A housing crisis is clamping down on middle-income workers—teachers like Renata Sanchez—in prosperous California
Sometimes the work of a reporter feels like something akin to an iceberg. I don’t mean work that’s cold, isolated, and potentially destructive, though journalism apart from heart and humility can become just those things.
Instead, I’m thinking of how much work is unseen. Most of the work that readers see from journalists is the tip of a giant mass of unseen thoughts, phone calls, site visits, emails, reading, conversations, ponderings, and (for a Christian reporter) praying. It’s all below the surface, and if we discover there’s no story, it’s possible none of it sees the light of day.
I sometimes see one of my stories in print, and can’t believe how much work it took to produce that little collection of 1,800 words. And sometimes I’m chagrined that, no matter how many times I checked, one (or more) of those words is incorrect.
The amount of detail required in accurate reporting can be overwhelming. It’s the nature of the job—just like a thousand other jobs that require precision—so it’s not grounds for complaining. But in recent years I’ve begun to think of it as cause for wonder.
In moments when I feel ground down by how much time I can spend making sure the wording in a single sentence is correct (and sometimes still come up short), I’ve begun to think about a verse from Proverbs 30: “Every word of God proves true. …”
Do we grasp how astounding this is?
In a culture blazing full of nonstop tweets, news feeds, blog posts, podcasts, and television hosts saying so many words that we’re often not sure what’s true anymore, it’s awe-inducing to consider: Every word of God proves true.
It sets a high standard for our own speech: We should strive to speak only truthful words, and to speak them in love. That takes a lot of work, and we often fail.
But the second half of the verse in Proverbs also adds a comfort: “He is a shield to those who take refuge in him.”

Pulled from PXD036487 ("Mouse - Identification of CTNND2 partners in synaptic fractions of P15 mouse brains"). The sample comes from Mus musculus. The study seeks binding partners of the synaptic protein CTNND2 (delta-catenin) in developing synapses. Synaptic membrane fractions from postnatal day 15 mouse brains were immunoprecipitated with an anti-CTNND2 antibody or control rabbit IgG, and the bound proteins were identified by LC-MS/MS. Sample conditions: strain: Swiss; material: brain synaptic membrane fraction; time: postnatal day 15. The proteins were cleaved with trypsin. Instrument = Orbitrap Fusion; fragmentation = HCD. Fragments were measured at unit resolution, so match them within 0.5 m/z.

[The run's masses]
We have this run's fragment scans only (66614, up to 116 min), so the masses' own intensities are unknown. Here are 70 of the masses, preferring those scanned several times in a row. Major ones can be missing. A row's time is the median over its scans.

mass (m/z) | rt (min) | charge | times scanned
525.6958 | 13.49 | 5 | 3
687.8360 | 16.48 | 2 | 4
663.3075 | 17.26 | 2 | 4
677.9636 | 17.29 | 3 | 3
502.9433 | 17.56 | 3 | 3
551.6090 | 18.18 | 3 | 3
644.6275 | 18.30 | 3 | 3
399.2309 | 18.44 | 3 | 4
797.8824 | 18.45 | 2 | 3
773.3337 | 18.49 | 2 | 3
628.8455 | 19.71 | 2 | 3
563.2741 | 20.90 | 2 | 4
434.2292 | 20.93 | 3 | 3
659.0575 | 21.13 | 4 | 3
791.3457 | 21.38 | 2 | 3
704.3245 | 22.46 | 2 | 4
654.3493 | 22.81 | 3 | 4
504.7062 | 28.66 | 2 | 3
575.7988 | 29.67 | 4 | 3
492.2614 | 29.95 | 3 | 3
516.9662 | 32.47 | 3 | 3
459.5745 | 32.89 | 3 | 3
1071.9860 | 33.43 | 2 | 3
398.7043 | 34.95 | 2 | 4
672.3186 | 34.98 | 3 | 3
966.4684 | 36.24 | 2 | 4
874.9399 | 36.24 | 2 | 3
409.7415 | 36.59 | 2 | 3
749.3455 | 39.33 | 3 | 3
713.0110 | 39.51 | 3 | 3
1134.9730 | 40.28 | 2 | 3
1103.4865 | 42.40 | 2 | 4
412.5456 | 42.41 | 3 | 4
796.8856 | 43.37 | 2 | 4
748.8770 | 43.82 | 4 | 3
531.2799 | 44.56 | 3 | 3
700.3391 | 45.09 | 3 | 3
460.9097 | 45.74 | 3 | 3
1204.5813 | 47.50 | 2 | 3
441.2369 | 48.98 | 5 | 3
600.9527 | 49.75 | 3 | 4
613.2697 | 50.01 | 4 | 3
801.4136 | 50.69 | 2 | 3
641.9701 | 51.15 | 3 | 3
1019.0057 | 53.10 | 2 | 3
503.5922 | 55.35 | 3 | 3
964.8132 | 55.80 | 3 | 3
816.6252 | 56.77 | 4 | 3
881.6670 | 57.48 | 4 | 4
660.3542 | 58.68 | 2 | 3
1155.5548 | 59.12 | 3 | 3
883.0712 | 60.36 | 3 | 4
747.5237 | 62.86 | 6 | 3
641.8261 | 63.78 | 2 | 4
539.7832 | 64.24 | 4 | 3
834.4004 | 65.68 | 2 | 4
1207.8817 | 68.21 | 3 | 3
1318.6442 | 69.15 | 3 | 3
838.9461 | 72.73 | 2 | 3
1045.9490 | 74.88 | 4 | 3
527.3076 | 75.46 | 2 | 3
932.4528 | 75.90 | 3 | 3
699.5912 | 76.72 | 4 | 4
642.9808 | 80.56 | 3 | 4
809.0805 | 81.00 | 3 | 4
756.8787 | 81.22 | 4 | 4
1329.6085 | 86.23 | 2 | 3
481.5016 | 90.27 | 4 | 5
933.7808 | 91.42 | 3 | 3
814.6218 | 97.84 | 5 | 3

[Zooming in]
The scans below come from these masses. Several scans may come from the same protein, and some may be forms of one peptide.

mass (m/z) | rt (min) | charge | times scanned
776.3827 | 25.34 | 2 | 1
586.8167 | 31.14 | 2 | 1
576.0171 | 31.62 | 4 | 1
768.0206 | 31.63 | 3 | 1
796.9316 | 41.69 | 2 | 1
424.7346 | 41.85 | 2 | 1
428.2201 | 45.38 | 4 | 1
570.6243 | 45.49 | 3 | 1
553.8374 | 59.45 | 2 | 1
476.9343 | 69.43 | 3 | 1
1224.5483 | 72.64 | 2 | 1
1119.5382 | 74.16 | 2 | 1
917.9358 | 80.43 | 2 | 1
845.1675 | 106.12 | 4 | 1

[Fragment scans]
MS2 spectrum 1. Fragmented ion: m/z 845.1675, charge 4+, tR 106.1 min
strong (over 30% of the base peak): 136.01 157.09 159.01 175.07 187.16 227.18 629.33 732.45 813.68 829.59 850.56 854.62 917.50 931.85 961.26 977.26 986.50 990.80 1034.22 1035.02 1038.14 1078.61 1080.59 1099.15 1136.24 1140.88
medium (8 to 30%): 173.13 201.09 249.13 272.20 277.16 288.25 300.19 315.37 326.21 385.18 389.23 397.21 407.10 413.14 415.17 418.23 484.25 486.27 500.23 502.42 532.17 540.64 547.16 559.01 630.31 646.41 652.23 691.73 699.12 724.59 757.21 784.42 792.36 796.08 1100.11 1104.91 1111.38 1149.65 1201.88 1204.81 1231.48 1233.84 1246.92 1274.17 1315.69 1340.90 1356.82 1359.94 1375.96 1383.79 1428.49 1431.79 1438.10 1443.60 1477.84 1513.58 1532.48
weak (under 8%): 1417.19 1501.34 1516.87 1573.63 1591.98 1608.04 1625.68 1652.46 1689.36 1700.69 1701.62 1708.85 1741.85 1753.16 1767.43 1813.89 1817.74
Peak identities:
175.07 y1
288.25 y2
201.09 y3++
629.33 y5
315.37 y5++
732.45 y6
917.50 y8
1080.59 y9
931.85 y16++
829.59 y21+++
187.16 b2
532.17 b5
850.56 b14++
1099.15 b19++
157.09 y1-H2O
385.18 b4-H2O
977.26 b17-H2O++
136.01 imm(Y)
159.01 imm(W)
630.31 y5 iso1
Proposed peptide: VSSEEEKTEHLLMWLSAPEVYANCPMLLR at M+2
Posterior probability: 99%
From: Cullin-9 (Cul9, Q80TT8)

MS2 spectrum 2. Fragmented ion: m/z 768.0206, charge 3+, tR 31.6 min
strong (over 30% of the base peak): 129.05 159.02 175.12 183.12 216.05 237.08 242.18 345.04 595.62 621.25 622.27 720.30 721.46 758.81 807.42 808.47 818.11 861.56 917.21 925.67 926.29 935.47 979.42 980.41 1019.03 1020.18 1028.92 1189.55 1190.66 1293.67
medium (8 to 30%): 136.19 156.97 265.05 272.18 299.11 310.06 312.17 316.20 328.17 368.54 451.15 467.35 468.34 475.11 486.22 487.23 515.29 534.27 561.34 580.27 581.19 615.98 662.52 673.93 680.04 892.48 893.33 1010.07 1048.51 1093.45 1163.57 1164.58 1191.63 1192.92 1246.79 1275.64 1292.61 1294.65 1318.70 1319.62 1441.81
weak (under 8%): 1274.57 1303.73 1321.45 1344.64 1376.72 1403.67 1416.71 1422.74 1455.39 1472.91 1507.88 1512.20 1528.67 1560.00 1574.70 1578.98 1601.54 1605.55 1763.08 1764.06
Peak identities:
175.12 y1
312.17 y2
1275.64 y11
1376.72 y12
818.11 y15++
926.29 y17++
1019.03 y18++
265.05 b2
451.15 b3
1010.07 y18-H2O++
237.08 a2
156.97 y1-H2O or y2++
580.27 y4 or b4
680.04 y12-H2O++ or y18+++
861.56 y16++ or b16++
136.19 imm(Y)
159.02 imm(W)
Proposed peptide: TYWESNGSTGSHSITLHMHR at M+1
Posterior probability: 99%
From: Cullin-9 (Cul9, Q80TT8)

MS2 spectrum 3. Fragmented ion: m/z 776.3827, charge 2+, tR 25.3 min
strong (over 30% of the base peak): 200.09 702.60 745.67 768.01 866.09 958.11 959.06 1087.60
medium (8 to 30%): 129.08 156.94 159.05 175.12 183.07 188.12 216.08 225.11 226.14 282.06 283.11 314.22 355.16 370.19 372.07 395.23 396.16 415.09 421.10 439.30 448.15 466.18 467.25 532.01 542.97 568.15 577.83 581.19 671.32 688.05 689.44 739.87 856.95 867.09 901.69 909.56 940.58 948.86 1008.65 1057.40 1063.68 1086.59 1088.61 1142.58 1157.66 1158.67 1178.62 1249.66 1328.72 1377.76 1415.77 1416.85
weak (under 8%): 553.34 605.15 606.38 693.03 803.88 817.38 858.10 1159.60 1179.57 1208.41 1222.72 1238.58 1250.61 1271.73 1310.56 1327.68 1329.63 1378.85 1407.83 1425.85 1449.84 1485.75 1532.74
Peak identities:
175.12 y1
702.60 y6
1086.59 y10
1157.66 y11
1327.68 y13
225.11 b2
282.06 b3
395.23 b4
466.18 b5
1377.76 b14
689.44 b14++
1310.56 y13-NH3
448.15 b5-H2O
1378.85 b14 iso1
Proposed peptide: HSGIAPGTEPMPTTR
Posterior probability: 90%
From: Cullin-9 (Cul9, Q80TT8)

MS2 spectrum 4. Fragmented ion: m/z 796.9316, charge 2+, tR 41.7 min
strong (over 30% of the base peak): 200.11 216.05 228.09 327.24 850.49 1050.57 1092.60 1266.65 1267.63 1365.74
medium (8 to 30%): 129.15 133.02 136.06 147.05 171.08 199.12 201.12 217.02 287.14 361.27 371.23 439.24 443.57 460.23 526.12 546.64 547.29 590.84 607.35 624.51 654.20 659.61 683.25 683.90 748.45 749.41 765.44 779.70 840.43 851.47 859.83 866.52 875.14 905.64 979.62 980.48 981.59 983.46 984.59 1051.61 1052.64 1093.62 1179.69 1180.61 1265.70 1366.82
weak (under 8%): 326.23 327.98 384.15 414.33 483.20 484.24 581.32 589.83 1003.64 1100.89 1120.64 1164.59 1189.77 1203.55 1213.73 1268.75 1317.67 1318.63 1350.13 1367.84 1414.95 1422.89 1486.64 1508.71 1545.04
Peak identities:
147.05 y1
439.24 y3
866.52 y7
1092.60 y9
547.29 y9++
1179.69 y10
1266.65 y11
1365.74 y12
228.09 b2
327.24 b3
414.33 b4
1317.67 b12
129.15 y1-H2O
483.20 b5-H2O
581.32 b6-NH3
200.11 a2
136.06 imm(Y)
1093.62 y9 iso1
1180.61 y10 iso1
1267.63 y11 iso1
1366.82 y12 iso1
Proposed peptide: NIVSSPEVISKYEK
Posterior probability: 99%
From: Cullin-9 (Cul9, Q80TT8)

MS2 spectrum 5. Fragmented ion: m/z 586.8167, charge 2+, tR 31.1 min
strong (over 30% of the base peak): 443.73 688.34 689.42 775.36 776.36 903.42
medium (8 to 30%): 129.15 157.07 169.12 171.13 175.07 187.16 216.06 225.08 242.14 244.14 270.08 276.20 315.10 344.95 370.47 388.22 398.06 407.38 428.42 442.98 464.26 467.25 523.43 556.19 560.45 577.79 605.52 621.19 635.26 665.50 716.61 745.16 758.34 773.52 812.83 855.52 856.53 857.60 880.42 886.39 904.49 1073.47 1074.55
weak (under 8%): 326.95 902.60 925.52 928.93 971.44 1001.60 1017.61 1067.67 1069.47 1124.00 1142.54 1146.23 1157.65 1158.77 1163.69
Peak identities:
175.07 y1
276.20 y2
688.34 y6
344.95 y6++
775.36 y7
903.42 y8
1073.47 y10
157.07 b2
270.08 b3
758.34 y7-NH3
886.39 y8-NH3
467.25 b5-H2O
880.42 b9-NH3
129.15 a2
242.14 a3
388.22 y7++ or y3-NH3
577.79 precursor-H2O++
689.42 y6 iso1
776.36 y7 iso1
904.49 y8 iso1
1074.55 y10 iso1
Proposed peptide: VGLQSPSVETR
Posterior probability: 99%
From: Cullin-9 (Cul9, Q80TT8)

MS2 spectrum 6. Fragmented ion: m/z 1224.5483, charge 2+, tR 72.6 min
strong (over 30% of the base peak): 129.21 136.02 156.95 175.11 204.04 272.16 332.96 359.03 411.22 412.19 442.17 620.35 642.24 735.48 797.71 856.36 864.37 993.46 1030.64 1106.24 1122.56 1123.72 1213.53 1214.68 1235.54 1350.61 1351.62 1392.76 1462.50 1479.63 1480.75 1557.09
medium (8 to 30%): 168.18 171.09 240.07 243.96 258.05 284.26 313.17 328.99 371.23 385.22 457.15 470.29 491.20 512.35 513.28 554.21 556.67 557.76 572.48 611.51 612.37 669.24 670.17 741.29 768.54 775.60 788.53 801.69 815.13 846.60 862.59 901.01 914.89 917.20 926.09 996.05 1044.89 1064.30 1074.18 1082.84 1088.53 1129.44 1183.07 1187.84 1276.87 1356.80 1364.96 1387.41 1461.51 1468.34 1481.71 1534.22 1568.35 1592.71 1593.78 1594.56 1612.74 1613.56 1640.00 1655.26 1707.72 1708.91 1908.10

When our words are either sinful or mistaken, the God of perfect truth is also a God of grace to those who seek Him in Christ. The difficulty of speaking true words—and the regret of speaking untrue or unkind ones—should cause us to stand in awe of a God whose words are always true, and who forgives us when ours fail again.
The Proverbs are full of warnings about words, including many admonitions to just shut up sometimes. There’s a time to speak and a time to be silent. Wisdom requires knowing the time, or at least trying to make the distinction.
Every torrent of words flowing online doesn’t require a response, even if it seems urgent in the moment and everyone else is commenting. Other times, it’s unwise to stay quiet.
How do we decide?
Often case by case, both in journalism and everyday life, but here’s a template I find helpful from another verse in Proverbs: “There is one whose rash words are like sword thrusts, but the tongue of the wise brings healing.”
Are my words aimed at inflicting another blow, or are they aimed at promoting the good of others, even when it requires saying hard things? That’s another high standard we often miss, but one that will bring us closer to becoming like Christ, who lived a perfect life in a time just as sinful as ours.
I’m convicted even as I think about it, but I’m glad to know this: God had the first word, as He spoke the world into existence, and He will have the final word, when His Son—the Word made flesh—returns to judge the earth and make all things new, including our patterns of speech.
I’m glad those words are true.